I had several beginnings in studying/committing my mind to Buddhism (since 1997) and exploring what that phrase meant, but had not found my way until I landed in Hong Kong. I was on the underground/metro/MTR and saw amongst a homogenous sea of Asians a bald, Caucasian man dressed in Tibetan-style robes—a monk—with an eagle tattoo on his arm. Being from New York, I was immediately drawn to him. My concern in living in Hong Kong was that I could not learn Buddhism there, being so close to China, and so asked him if there was a place to learn. He promptly pulled out his Palm Pilot and, with a couple of taps with his stylus, told me where and when there was a teaching.
It was that very night at a temple in Tin Hau, second floor. Still jet-lagged, upon entering the temple I was greeted by many pairs of shoes, neatly placed, and smiles on every face. Floor space was well used and well shared. I squeezed in and sat in the back of the room and listened to Lama Zopa Rinpoche. My heart was warmed for five hours. I felt like I was finally at home and sitting on the welcome mat.
I would say that was my true beginning of walking on the path.
Previously, when I lived in New York, Tibet House was my place to learn about Buddhism, but in truth I found the pre-reading easier than the actual teachings (the teachers were quite advanced) and I wasn’t sure which way of Buddhism resonated inside my mind and heart. I went to the teachings and lectures and felt confounded, swimming in a sea of endless wisdom and knowledge; perhaps I was softening my mind for the future. But then there was an event that completely blindsided me and left me with absolutely nothing. On 11 September 2001, I saw the second plane go into the World Trade Center building. I saw people jump to their deaths, I saw people who were really scared, and then the building collapsed and I saw nothing. I cannot even begin to explain the emptiness that swallowed my heart.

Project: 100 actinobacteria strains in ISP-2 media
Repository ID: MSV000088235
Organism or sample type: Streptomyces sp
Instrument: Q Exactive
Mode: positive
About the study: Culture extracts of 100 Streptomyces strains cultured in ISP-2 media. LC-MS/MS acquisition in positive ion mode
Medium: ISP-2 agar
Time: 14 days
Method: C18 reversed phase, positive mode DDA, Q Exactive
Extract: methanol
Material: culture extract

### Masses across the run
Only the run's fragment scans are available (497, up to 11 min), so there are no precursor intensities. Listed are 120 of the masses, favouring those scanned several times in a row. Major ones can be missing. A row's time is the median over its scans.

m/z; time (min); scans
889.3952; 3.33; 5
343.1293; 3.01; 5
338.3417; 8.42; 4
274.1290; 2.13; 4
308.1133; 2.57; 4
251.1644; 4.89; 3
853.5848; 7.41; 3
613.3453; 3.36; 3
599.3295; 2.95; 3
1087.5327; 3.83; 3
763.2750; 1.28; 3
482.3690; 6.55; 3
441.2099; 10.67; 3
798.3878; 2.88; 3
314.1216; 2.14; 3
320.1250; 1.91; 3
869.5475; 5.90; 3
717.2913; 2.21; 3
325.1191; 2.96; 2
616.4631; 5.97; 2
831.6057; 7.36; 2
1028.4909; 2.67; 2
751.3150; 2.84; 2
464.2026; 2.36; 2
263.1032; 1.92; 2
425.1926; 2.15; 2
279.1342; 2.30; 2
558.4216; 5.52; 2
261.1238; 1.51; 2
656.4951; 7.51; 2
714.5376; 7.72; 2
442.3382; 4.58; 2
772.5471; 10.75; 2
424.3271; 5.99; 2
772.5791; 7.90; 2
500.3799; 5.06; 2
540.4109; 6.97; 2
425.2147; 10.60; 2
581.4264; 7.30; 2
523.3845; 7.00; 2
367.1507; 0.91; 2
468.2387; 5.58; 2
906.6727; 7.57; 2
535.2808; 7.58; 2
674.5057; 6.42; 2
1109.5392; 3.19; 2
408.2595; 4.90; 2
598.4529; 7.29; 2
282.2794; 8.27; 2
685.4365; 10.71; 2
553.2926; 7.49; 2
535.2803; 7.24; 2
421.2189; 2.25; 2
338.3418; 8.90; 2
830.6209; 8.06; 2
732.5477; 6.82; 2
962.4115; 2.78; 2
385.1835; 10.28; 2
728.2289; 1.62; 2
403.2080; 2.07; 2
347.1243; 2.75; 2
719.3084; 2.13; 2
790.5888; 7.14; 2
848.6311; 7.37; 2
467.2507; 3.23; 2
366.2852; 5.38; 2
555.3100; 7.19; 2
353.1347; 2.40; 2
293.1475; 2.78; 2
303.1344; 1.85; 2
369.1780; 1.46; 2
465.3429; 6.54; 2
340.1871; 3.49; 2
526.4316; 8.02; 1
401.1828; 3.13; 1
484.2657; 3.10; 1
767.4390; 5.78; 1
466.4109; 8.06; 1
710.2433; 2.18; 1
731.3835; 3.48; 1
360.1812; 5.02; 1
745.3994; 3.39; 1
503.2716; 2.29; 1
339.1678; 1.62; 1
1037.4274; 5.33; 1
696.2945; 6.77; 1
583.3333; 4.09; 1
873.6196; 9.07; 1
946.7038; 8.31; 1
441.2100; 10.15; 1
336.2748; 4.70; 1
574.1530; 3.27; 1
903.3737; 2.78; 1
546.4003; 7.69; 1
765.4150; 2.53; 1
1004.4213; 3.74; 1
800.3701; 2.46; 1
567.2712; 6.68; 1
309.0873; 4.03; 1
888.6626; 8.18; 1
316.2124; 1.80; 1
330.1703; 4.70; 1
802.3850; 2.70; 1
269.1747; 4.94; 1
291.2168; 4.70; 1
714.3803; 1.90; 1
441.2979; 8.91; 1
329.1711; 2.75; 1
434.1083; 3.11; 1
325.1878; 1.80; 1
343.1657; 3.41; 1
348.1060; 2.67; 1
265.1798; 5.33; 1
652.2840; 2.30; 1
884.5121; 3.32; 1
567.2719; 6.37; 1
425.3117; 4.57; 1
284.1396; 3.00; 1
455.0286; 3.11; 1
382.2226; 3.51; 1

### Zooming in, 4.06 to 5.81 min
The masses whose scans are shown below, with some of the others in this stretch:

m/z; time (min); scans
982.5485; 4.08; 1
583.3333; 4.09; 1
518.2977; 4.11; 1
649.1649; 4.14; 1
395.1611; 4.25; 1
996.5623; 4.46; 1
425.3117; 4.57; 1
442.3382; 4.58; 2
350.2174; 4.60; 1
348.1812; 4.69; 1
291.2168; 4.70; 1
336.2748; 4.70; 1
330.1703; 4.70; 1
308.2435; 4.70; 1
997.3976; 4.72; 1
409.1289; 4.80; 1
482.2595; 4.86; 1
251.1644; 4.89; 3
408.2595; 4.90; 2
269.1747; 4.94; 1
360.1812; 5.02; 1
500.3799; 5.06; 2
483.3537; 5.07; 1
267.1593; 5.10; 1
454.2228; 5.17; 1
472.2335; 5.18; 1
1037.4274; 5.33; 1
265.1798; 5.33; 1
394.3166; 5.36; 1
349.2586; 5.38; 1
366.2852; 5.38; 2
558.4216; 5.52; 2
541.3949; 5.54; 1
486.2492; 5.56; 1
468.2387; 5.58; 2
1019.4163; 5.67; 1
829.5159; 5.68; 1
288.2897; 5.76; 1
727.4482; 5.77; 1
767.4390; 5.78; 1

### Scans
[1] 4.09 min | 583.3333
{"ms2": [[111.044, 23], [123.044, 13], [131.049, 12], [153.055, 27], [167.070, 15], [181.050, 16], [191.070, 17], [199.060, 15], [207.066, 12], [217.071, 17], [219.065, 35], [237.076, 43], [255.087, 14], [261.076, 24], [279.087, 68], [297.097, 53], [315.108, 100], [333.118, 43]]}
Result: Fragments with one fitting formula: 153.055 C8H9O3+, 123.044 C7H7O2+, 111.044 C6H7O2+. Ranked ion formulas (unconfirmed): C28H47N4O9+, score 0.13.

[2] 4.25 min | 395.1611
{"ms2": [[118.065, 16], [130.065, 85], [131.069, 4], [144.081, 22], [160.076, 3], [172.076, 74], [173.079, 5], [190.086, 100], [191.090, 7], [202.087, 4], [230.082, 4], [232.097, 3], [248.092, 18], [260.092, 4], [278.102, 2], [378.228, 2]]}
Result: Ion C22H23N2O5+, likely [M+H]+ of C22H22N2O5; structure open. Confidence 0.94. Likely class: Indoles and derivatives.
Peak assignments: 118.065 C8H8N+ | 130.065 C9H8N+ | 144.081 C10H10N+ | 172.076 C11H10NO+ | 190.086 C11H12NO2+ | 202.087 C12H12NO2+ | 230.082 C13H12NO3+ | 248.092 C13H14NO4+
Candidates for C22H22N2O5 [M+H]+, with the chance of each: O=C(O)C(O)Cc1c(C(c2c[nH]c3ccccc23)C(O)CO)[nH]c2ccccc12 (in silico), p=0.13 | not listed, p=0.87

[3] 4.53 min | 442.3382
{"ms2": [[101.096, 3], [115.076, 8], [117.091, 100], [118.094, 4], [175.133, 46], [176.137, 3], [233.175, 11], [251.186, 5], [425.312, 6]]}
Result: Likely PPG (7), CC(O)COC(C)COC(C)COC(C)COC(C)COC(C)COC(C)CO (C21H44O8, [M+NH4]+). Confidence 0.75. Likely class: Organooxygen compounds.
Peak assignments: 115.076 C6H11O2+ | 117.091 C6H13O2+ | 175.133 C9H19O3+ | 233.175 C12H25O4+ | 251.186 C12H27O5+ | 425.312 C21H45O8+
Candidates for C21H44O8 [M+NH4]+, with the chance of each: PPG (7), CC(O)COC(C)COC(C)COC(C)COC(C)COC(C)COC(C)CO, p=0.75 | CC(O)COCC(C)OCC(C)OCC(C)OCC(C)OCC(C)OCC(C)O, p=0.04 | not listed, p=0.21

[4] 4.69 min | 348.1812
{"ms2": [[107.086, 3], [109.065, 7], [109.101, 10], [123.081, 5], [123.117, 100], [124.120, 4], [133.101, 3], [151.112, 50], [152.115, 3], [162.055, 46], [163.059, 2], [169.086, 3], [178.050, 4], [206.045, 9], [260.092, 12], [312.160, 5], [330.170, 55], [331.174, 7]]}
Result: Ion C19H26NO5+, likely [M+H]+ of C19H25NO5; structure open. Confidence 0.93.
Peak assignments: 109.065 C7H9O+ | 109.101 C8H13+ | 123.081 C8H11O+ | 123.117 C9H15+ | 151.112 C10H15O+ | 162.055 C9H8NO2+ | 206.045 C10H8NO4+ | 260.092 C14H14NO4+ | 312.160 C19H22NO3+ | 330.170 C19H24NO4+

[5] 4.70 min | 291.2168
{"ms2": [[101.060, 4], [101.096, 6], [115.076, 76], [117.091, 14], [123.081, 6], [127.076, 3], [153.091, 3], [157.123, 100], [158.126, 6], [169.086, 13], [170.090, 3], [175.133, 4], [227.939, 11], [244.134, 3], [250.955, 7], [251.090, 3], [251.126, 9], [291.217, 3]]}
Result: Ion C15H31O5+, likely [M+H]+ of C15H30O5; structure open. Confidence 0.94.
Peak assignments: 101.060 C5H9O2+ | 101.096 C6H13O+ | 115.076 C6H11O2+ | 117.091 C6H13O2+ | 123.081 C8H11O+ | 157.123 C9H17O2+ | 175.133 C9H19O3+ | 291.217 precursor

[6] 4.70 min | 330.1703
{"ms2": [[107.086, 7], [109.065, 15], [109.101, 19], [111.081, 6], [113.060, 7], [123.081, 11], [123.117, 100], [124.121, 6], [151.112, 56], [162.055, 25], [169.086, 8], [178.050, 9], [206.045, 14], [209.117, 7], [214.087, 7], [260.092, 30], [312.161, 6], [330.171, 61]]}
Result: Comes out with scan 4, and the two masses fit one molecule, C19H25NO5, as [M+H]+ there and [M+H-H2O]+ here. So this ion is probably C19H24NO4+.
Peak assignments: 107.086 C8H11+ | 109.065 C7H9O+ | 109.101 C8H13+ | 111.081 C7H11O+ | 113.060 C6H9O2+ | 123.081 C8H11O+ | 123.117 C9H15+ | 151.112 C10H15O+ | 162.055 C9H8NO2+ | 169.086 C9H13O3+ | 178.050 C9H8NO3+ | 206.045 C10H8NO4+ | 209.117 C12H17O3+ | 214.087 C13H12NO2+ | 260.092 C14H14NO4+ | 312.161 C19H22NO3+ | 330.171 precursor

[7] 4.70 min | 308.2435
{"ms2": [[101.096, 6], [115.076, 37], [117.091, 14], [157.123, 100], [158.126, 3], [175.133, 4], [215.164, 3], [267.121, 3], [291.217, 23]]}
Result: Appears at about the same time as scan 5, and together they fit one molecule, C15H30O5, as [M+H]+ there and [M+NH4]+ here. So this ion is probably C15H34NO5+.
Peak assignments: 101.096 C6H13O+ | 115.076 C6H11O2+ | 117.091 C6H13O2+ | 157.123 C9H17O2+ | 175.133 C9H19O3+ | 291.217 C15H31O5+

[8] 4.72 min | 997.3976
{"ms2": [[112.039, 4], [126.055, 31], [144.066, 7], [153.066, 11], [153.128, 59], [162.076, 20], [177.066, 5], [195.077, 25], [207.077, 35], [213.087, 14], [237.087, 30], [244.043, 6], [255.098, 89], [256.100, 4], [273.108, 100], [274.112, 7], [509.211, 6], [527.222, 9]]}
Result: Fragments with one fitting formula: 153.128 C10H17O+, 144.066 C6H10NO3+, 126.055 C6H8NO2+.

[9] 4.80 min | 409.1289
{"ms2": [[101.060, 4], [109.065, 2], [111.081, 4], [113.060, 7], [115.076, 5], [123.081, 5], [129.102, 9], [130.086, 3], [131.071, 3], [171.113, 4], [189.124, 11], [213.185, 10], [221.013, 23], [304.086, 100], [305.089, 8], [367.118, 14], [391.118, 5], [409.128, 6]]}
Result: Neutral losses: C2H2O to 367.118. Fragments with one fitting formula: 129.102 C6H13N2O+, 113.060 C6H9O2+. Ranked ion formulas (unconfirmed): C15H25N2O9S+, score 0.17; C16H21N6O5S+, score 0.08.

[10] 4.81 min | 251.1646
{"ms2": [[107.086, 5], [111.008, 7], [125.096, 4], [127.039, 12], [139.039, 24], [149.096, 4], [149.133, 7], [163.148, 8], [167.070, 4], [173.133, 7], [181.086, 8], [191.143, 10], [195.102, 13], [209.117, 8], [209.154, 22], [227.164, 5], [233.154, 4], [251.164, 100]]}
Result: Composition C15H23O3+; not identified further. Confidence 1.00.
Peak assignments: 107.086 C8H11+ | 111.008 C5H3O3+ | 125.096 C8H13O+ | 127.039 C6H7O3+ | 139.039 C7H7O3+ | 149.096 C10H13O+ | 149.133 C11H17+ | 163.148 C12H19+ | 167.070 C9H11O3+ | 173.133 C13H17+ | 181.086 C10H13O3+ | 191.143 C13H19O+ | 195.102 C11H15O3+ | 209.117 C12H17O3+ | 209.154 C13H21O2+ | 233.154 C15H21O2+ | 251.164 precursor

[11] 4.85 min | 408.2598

I want to say that Buddhism helped soothe me initially through that experience, but I don’t think this is what understanding “the essence” of the teachings is about. The Dharma teachings are always there, but you need to be receptive to them. I was beyond emotionally agitated, and having an entire city feel the same exact way was quite overwhelming. I needed to let the dust settle inside me in order to have any clear thinking even occur in my head.
Time allows enough space to situate events within the landscape of your mind. When you survive the worst day of your life, every day after that is a good one. Once I had created an internal environment of stillness within myself, I found my path . . . and it has been quite an adventure.
I discovered that finding the path is the first step and walking on it is the next and that the goal . . . just maybe, the process and realizations that come with it. Buddhism isn’t my Band-Aid that makes all things happy; it is a mental technology that helps me make better choices and hopefully, see more clearly.